I need to find a solution for my project. Basically I just need to define if there is a voltage or not by using GPIO event detection.

For my basic scheme I used 3.3v pin and one of the GPIO pin for the pull_down input:

GPIO.setup(24, GPIO.IN, pull_up_down=GPIO.PUD_DOWN)

GPIO.add_event_detect(24, GPIO.RISING, callback=rising_callback, bouncetime=200)

That code worked fine for me. However, I want to make possible to detect voltage up to 16.5v. I don't need to read its exact value.

How can I setup everything so the 'add_event_detect' will run a callback if some voltage is received?

Some notes: I'm using Pi-3 b+. I also have an ADC0832 and a Voltage Sensor. And I know how to use the ADC to read the exact voltage. But I don't like to run a loop to always read the ADC value to define if there is some voltage. Also it is possible that the voltage will appear for a very short period of time, so I can't add a delay between ADC readings. Also I want to avoid the situation when the voltage is lower than 3v so the event detect might not trigger the callback (this is why and don't like a solution to reduce high voltage by using a voltage divider). I wonder if it is possible to use the ADC and the sensor with the event_detection to trigger a callback if there is a 0.5-16.5v voltage received without using 'read_adc_value' loop.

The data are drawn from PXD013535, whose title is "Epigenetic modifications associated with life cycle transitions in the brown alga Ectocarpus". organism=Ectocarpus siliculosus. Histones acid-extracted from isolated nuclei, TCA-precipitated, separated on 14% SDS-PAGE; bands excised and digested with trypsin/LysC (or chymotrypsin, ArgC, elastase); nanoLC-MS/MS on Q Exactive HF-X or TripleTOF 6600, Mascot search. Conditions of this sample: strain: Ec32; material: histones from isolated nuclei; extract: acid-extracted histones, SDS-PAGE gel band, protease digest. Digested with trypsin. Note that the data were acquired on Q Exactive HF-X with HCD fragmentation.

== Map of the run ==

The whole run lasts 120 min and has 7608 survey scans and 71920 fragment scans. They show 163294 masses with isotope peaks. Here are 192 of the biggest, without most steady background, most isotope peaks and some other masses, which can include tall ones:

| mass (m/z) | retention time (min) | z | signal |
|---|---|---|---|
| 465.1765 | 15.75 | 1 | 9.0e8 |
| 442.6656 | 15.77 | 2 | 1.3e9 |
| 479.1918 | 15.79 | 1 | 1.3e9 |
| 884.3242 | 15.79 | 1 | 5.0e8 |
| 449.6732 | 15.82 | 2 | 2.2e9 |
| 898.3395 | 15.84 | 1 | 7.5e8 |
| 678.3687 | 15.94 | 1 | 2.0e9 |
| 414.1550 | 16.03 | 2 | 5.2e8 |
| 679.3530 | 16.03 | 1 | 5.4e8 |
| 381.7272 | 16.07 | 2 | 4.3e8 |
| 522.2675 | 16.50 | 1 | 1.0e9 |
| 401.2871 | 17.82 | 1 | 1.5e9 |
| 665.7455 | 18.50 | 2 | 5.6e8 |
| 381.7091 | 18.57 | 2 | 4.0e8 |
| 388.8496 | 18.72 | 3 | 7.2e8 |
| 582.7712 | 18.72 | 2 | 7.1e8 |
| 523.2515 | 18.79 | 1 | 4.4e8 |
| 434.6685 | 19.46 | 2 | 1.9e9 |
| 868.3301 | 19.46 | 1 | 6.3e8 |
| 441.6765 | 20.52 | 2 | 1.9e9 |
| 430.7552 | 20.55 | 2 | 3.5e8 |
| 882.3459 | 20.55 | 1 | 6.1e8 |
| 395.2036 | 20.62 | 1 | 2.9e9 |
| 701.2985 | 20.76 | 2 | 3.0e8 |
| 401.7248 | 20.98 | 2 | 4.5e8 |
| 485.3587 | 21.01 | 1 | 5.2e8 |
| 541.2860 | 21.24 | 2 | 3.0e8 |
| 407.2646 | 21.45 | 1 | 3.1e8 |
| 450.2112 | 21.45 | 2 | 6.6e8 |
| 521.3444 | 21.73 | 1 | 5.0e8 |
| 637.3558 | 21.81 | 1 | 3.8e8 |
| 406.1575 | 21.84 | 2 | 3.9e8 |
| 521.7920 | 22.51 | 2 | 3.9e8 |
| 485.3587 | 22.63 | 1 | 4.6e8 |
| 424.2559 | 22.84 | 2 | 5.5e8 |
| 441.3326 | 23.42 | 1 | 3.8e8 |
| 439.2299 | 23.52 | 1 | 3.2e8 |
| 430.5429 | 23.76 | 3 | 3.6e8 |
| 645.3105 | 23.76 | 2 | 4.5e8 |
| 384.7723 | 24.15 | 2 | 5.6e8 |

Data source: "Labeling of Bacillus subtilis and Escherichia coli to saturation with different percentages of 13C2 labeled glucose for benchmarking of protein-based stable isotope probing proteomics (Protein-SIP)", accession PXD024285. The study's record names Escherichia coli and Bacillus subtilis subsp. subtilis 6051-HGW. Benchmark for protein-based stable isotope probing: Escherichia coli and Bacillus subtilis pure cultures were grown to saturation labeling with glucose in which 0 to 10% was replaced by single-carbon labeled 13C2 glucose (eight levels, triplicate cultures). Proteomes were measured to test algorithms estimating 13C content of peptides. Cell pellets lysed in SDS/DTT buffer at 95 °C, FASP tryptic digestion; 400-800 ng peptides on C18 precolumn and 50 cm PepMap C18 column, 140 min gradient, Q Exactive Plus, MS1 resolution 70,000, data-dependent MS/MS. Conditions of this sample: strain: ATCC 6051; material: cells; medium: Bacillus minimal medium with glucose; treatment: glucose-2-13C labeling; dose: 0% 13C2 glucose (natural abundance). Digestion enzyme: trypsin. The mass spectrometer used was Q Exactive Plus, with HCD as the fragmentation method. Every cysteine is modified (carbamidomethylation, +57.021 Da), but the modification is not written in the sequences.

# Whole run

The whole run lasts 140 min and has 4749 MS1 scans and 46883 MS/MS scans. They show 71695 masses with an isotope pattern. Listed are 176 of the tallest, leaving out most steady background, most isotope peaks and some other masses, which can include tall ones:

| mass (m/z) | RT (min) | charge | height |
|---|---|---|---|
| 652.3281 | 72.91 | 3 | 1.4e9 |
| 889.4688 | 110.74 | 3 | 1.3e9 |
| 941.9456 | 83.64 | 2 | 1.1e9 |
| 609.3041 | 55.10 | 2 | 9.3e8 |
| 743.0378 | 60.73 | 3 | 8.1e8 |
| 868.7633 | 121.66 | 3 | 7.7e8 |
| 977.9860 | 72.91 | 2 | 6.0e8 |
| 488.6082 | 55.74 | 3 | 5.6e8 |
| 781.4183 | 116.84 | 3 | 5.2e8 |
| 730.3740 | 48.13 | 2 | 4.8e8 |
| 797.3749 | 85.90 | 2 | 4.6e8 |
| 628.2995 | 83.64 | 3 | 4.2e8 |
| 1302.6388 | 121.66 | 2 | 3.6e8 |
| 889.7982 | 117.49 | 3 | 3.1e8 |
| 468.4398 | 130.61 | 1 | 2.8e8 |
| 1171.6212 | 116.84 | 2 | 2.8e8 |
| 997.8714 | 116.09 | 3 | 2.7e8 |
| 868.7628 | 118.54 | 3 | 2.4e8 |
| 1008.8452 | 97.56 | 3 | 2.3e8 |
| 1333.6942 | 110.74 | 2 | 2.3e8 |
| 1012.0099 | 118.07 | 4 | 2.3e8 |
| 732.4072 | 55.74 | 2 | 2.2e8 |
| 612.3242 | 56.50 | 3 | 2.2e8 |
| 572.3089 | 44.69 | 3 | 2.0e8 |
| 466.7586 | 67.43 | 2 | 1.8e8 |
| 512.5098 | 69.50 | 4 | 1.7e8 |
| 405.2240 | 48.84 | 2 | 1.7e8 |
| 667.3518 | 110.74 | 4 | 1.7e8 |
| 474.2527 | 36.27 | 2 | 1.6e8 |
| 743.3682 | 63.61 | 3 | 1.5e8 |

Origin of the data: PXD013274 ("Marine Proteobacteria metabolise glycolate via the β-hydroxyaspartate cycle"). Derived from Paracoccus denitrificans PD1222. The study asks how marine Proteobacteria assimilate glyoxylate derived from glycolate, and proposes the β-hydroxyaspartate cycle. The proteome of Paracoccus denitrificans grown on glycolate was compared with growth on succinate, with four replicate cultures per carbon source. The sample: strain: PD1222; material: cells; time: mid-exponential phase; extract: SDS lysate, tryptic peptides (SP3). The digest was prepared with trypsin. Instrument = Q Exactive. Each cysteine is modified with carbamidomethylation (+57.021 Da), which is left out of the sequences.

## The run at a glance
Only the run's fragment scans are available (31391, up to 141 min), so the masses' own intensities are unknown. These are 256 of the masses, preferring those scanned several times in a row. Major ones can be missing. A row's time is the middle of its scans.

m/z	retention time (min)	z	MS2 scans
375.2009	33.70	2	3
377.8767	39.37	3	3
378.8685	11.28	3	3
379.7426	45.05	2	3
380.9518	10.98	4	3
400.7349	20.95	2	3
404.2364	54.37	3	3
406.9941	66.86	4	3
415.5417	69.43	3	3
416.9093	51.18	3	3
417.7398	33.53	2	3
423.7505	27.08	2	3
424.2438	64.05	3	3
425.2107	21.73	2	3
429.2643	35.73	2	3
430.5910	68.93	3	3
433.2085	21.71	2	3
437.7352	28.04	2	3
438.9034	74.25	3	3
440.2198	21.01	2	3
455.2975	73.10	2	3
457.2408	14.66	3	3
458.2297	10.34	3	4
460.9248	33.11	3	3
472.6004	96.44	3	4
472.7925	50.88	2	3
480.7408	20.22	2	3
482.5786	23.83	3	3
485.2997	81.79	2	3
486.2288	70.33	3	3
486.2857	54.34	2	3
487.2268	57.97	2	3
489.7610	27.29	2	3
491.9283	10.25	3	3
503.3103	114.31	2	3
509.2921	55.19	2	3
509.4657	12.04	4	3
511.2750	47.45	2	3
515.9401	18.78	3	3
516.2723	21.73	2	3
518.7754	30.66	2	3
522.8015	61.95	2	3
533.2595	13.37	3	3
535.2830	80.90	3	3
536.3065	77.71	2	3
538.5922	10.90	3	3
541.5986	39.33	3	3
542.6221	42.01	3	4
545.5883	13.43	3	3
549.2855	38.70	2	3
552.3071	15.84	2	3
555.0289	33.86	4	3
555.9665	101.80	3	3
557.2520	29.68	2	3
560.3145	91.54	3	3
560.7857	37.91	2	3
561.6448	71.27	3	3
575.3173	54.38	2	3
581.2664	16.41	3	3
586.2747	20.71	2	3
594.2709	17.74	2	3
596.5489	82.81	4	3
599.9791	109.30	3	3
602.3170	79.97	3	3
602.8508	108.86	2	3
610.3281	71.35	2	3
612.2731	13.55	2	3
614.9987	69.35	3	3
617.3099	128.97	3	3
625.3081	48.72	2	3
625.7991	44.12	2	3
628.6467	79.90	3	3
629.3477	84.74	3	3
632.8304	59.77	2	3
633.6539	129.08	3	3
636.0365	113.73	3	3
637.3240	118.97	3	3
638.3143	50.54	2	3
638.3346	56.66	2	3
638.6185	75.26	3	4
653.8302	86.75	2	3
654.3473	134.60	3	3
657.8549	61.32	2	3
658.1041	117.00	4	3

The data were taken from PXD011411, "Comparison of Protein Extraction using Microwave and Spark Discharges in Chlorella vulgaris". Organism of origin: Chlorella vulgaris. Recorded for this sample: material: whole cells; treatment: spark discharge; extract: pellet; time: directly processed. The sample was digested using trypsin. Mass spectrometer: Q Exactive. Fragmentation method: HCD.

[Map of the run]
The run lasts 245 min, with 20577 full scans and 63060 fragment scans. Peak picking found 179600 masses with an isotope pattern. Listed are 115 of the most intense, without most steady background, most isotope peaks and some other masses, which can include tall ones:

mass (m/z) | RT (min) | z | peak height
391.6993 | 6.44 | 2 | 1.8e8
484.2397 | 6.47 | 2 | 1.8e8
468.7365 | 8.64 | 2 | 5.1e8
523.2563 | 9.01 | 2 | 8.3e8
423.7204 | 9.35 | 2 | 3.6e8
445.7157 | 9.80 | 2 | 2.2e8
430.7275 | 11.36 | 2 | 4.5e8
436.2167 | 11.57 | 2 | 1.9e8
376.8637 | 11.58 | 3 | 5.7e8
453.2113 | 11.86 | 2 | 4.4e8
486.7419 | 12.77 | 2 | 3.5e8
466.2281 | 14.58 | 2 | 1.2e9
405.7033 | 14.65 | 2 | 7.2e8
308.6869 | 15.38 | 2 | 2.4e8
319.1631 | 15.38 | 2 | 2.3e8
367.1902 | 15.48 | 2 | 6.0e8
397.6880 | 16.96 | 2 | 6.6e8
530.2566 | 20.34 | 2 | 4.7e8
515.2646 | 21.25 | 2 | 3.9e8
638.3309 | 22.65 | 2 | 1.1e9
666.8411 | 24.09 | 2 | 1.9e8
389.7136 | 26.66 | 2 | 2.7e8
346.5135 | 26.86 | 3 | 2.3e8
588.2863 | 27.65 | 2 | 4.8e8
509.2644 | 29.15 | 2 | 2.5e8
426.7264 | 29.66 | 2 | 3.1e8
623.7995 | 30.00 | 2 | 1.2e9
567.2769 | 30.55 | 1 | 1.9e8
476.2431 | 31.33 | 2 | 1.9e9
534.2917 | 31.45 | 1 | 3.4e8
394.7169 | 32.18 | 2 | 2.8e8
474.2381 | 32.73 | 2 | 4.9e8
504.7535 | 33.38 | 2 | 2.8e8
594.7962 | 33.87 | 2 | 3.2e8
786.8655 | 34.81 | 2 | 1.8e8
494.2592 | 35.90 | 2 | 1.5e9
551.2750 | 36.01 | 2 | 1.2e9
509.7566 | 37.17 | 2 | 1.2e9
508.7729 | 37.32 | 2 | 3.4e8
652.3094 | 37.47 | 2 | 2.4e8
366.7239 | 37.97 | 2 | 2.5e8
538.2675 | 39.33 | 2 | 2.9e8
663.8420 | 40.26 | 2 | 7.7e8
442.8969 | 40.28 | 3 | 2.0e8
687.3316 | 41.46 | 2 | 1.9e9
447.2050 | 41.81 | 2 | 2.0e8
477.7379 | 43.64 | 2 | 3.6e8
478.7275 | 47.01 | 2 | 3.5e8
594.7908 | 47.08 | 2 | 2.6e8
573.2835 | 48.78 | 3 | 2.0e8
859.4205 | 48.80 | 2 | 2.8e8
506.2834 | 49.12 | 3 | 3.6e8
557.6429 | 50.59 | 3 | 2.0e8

1 Answer 1


No, the ADC can't be used to trigger an event. It's only function is to represent some analogue input as a digitally quantized output.

What you are looking for is called a comparator. This will "compare" two analogue inputs (call them "A" and "B") and output a "1" if A > B. Typically you'd have an adjustable reference voltage on "B" and your sensor on "A" and the output into your Pi GPIO (with appropriate level shifting etc.etc.). You can then use the hardware edge detection on the GPIO to trigger your callback.

If the signal you are measuring, once over the trigger point, tends to hover and then drop back down then it might be worth considering a Schmitt trigger, a special type of comparator with a well defined hysteresis between two thresholds. It will "latch" on when the input first crosses the upper threshold and stay on until the input drops below the lower threshold.

If you are concerned about catching "fast" events you may want to think about using an RC network on the output to lengthen short pulses (or a NE555 in monostable configuration).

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